I wrote this a few weeks ago and have been letting it cool for a while. It’s long, but not more than a page. It’s far from perfect, but it sums up how I’m feeling in a way that is just right.
My husband is in the military, and like any military family we use those precious days of leave to return home, and visit the friends and family that we have left behind. After three years we have it down to a science—pack the car with cat, dog, and their accoutrements, fill the tank, stock up on diet coke and chex mix, and trek south to our homeland.
Home is New Orleans—A place that has risen to almost mythic proportions since I have been forced to leave. The dry winds of Texas would blow and I would miss the wet blanket of New Orleans humidity. I would miss the lush trees and plants and the balmy weather. After braving another tornado season or 100+ summer (or worse yet, a snowy winter!), I would wonder why anyone would live anywhere but my beautiful city. As a military spouse, my greatest worry was that one day I would have children who didn’t know where they had come from. Would they know the legacy of food, family, and warmth that had been passed on to me? Would they realize that tailgating wasn’t an event? It was an art form? Would they know the appreciation for the past and the easy-going life-style? Or would they only know suburban waste-lands with chain restaurants and matchy-matchy neighborhoods (I’m not condemning—I live in one now).
Now I knew the city wasn’t perfect. My family lived in the suburbs and you couldn’t cross the parish line without receiving a litany of warnings about safety. Every time I visited, I heard worse and worse stories about the public schools of New Orleans. Corruption was entrenched as was poverty, and there was definitely a sense that things would be hard to fix. But no city is perfect and there were many people who retained their hope in the future of this great city—even when they weren’t sure how we would get there.
So you probably see where I’m going with this—my last trip to New Orleans was cancelled because the city was sitting in water and even local residents weren’t allowed back in. I spent hours alternating between crying and talking to my parents about the latest update. I watched in horror in my school’s faculty lounge as gunmen attempted to take over the city. I felt the rush of relief when the National Guard finally arrived. If a city can survive that, then it can survive anything. A city that is used to obstacles has seen many of them washed away.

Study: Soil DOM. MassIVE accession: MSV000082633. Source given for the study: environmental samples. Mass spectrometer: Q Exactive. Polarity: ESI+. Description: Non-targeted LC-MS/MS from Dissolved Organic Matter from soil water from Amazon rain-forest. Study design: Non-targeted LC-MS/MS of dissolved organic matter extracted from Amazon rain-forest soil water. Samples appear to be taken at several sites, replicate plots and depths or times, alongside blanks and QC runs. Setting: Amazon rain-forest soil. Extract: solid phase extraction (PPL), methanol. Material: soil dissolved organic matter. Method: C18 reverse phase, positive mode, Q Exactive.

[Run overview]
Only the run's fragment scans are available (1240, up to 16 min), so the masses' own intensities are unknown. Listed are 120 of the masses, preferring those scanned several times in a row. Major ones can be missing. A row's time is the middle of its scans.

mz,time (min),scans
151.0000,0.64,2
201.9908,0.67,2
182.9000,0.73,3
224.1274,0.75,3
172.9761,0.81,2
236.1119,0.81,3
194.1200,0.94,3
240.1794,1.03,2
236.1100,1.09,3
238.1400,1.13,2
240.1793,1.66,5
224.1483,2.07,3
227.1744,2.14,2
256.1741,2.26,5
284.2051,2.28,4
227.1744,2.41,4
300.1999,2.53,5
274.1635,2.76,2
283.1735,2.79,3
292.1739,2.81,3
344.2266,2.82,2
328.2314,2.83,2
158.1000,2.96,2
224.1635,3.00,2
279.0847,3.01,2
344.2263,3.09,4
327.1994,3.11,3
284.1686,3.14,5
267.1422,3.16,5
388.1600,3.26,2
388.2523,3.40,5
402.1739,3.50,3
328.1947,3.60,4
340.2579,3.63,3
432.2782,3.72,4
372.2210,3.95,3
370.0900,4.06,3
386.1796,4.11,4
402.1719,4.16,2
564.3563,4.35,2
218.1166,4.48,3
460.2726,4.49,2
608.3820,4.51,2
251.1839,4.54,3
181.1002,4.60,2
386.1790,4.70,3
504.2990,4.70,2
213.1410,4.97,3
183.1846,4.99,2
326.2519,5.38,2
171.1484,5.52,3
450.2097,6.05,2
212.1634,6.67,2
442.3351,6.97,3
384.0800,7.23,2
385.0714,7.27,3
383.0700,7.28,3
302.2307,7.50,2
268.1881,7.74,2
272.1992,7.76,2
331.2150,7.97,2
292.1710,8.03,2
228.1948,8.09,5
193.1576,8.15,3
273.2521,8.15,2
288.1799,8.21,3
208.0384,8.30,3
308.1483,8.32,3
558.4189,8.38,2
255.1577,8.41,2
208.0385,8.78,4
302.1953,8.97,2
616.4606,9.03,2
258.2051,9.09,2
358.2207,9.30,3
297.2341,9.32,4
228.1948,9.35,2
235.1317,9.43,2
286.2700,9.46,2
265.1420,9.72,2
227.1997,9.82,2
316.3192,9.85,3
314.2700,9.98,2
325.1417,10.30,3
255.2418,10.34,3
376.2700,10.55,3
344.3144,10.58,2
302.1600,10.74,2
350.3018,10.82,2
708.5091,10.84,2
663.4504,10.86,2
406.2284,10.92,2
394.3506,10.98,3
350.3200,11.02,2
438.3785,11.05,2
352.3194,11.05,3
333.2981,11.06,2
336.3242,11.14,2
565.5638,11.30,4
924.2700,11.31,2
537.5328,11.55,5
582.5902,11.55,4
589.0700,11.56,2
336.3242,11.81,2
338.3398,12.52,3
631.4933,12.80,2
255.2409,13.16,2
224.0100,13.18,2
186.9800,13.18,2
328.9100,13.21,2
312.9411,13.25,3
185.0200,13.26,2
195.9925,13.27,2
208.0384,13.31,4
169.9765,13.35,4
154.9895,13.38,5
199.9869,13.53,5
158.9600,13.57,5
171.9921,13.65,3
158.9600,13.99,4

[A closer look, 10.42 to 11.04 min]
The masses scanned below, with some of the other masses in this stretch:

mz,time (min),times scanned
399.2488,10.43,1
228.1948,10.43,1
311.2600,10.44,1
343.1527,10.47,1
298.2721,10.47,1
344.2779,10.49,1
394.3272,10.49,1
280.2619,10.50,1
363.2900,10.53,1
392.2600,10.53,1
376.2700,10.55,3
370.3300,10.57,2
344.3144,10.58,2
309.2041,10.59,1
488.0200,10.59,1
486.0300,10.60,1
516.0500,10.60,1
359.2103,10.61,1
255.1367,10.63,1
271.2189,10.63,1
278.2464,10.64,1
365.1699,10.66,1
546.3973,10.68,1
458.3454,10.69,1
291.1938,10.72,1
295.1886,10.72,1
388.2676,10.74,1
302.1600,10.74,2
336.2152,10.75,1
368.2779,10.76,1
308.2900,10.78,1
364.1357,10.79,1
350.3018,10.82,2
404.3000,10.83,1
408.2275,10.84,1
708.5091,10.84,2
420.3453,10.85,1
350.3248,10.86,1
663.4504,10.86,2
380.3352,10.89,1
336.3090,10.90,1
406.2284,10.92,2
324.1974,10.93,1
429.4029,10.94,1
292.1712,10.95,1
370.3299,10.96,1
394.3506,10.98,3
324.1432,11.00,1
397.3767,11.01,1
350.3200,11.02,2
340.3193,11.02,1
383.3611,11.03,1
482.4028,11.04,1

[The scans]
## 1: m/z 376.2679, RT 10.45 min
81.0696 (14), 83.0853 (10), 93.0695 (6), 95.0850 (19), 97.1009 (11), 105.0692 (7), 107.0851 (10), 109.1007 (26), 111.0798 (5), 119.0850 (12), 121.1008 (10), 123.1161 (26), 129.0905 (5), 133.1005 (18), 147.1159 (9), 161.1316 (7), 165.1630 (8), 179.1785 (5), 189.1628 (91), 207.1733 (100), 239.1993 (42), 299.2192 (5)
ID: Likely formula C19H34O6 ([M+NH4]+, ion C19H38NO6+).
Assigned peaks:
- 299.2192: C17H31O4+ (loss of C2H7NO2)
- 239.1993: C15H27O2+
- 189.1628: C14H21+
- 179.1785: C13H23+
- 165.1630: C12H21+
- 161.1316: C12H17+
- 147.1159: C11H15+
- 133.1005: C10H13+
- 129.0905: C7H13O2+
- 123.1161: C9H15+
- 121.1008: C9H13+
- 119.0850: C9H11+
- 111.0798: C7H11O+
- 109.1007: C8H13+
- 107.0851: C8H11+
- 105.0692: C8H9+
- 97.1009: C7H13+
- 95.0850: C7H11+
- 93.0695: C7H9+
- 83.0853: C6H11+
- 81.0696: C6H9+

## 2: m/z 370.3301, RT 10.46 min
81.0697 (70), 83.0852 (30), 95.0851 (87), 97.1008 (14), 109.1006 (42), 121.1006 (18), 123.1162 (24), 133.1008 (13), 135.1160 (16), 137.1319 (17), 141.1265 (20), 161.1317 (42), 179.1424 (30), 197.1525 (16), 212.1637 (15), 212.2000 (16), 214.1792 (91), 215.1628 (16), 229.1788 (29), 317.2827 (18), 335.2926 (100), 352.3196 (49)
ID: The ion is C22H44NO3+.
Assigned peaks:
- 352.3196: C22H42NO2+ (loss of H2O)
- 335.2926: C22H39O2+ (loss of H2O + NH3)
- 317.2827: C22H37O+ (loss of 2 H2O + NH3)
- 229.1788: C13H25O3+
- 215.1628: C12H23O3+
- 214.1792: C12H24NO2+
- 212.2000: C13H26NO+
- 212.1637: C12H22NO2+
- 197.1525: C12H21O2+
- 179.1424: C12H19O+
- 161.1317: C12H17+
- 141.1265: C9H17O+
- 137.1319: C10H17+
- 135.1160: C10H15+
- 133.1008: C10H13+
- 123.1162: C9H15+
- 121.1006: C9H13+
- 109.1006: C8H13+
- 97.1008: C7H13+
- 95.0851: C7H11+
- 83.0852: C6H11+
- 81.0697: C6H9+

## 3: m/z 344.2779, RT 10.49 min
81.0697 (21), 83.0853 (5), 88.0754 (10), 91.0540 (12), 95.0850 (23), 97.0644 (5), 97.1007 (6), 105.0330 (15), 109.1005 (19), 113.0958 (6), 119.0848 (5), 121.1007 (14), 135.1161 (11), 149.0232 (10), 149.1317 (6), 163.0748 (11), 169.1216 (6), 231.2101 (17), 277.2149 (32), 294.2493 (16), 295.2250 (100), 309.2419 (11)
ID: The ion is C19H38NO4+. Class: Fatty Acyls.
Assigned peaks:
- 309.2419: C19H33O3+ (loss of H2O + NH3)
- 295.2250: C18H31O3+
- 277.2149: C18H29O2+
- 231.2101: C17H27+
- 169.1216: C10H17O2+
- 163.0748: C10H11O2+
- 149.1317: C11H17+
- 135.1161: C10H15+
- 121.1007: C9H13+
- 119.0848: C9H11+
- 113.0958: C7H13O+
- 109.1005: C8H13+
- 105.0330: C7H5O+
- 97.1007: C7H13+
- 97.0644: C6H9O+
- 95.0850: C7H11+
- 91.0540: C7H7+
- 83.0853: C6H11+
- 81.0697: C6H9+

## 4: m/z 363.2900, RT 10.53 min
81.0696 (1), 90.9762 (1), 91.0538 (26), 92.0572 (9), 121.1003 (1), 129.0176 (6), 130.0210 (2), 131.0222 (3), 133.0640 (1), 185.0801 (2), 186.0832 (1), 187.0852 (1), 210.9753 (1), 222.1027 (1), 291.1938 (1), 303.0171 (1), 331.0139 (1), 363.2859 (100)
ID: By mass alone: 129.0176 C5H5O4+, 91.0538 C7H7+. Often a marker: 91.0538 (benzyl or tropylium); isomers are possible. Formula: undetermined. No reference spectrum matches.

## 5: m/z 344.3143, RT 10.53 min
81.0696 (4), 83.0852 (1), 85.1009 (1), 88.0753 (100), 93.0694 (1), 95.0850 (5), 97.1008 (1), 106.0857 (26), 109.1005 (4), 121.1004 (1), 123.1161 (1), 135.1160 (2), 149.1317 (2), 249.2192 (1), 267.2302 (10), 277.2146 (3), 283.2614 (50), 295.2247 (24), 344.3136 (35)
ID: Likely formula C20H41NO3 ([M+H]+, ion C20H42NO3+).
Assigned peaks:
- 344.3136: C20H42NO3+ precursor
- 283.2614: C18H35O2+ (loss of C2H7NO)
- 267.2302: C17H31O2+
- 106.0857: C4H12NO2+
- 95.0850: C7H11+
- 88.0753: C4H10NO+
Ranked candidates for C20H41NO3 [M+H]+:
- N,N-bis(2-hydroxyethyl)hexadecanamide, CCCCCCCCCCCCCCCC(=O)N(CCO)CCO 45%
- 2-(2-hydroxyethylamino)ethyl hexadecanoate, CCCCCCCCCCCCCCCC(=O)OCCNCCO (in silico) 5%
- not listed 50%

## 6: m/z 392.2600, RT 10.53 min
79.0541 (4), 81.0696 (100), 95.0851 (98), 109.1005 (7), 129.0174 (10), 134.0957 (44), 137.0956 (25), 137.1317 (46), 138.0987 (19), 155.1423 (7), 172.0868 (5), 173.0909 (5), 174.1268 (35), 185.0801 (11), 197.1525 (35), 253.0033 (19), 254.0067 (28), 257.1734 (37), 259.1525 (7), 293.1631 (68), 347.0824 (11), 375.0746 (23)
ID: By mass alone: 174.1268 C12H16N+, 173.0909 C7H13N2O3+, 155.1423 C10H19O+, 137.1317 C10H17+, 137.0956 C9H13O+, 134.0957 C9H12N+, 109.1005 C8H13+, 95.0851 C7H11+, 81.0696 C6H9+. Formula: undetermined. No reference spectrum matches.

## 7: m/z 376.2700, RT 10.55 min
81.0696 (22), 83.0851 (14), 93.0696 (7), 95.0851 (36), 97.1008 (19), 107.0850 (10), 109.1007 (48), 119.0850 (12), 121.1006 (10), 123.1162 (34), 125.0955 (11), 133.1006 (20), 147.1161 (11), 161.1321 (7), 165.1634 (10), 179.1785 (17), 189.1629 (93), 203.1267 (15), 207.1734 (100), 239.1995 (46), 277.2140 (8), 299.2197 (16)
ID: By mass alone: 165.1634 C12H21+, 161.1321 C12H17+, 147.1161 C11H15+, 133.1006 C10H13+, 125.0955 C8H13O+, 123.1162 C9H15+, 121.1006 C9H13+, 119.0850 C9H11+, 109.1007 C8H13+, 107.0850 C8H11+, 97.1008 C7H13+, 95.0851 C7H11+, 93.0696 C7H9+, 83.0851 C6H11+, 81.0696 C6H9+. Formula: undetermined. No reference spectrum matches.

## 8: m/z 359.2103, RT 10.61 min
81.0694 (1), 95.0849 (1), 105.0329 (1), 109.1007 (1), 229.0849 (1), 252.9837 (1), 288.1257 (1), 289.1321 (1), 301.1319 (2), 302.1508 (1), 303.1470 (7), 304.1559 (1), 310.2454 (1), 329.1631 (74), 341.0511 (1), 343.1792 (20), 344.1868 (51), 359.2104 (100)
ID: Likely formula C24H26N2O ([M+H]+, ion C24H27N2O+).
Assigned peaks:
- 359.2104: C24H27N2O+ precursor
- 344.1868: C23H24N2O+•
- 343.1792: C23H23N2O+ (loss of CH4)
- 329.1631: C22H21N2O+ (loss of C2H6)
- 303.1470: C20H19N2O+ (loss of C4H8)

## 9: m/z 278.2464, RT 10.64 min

My family is back. They rented a crash-pad in Baton Rouge, but found they didn’t like being away from their home. Their children are grown and raised, but they talk excitedly about the plans for neighborhood schools coming out of the city. This jewel of a city will regain her luster.
When the immediate aftermath of Katrina had passed, I began to mourn for my roots. My precious city had been washed away and it would never be the same again. My children will never know the city that I was raised in and grew to love. I realize now that they will be left with a different legacy—indeed, a more meaningful one. My children will come from a group of people who would not be simply swept aside. People who visit the “devastation” talk in hushed whispers about whether the city will come back. Politicians and housewives in Iowa wonder whether the city “should” come back. This is a fine topic of conversation, but the facts are that the people are back, and it’s going to take a little more than a category three hurricane to pry them away from their home. The people are coming back to their home. They are coming back to the unique accents, sultry weather, delicious food, amazing art, and the warmth.
My children’s New Orleans will be a different one. Their New Orleans will be filled with a strength and appreciation that mine never had. Those who do not love the city have flown for good, and to them I say, “Good Luck.” Those who stay in the city will make it theirs again, and I can only be hopeful about that future.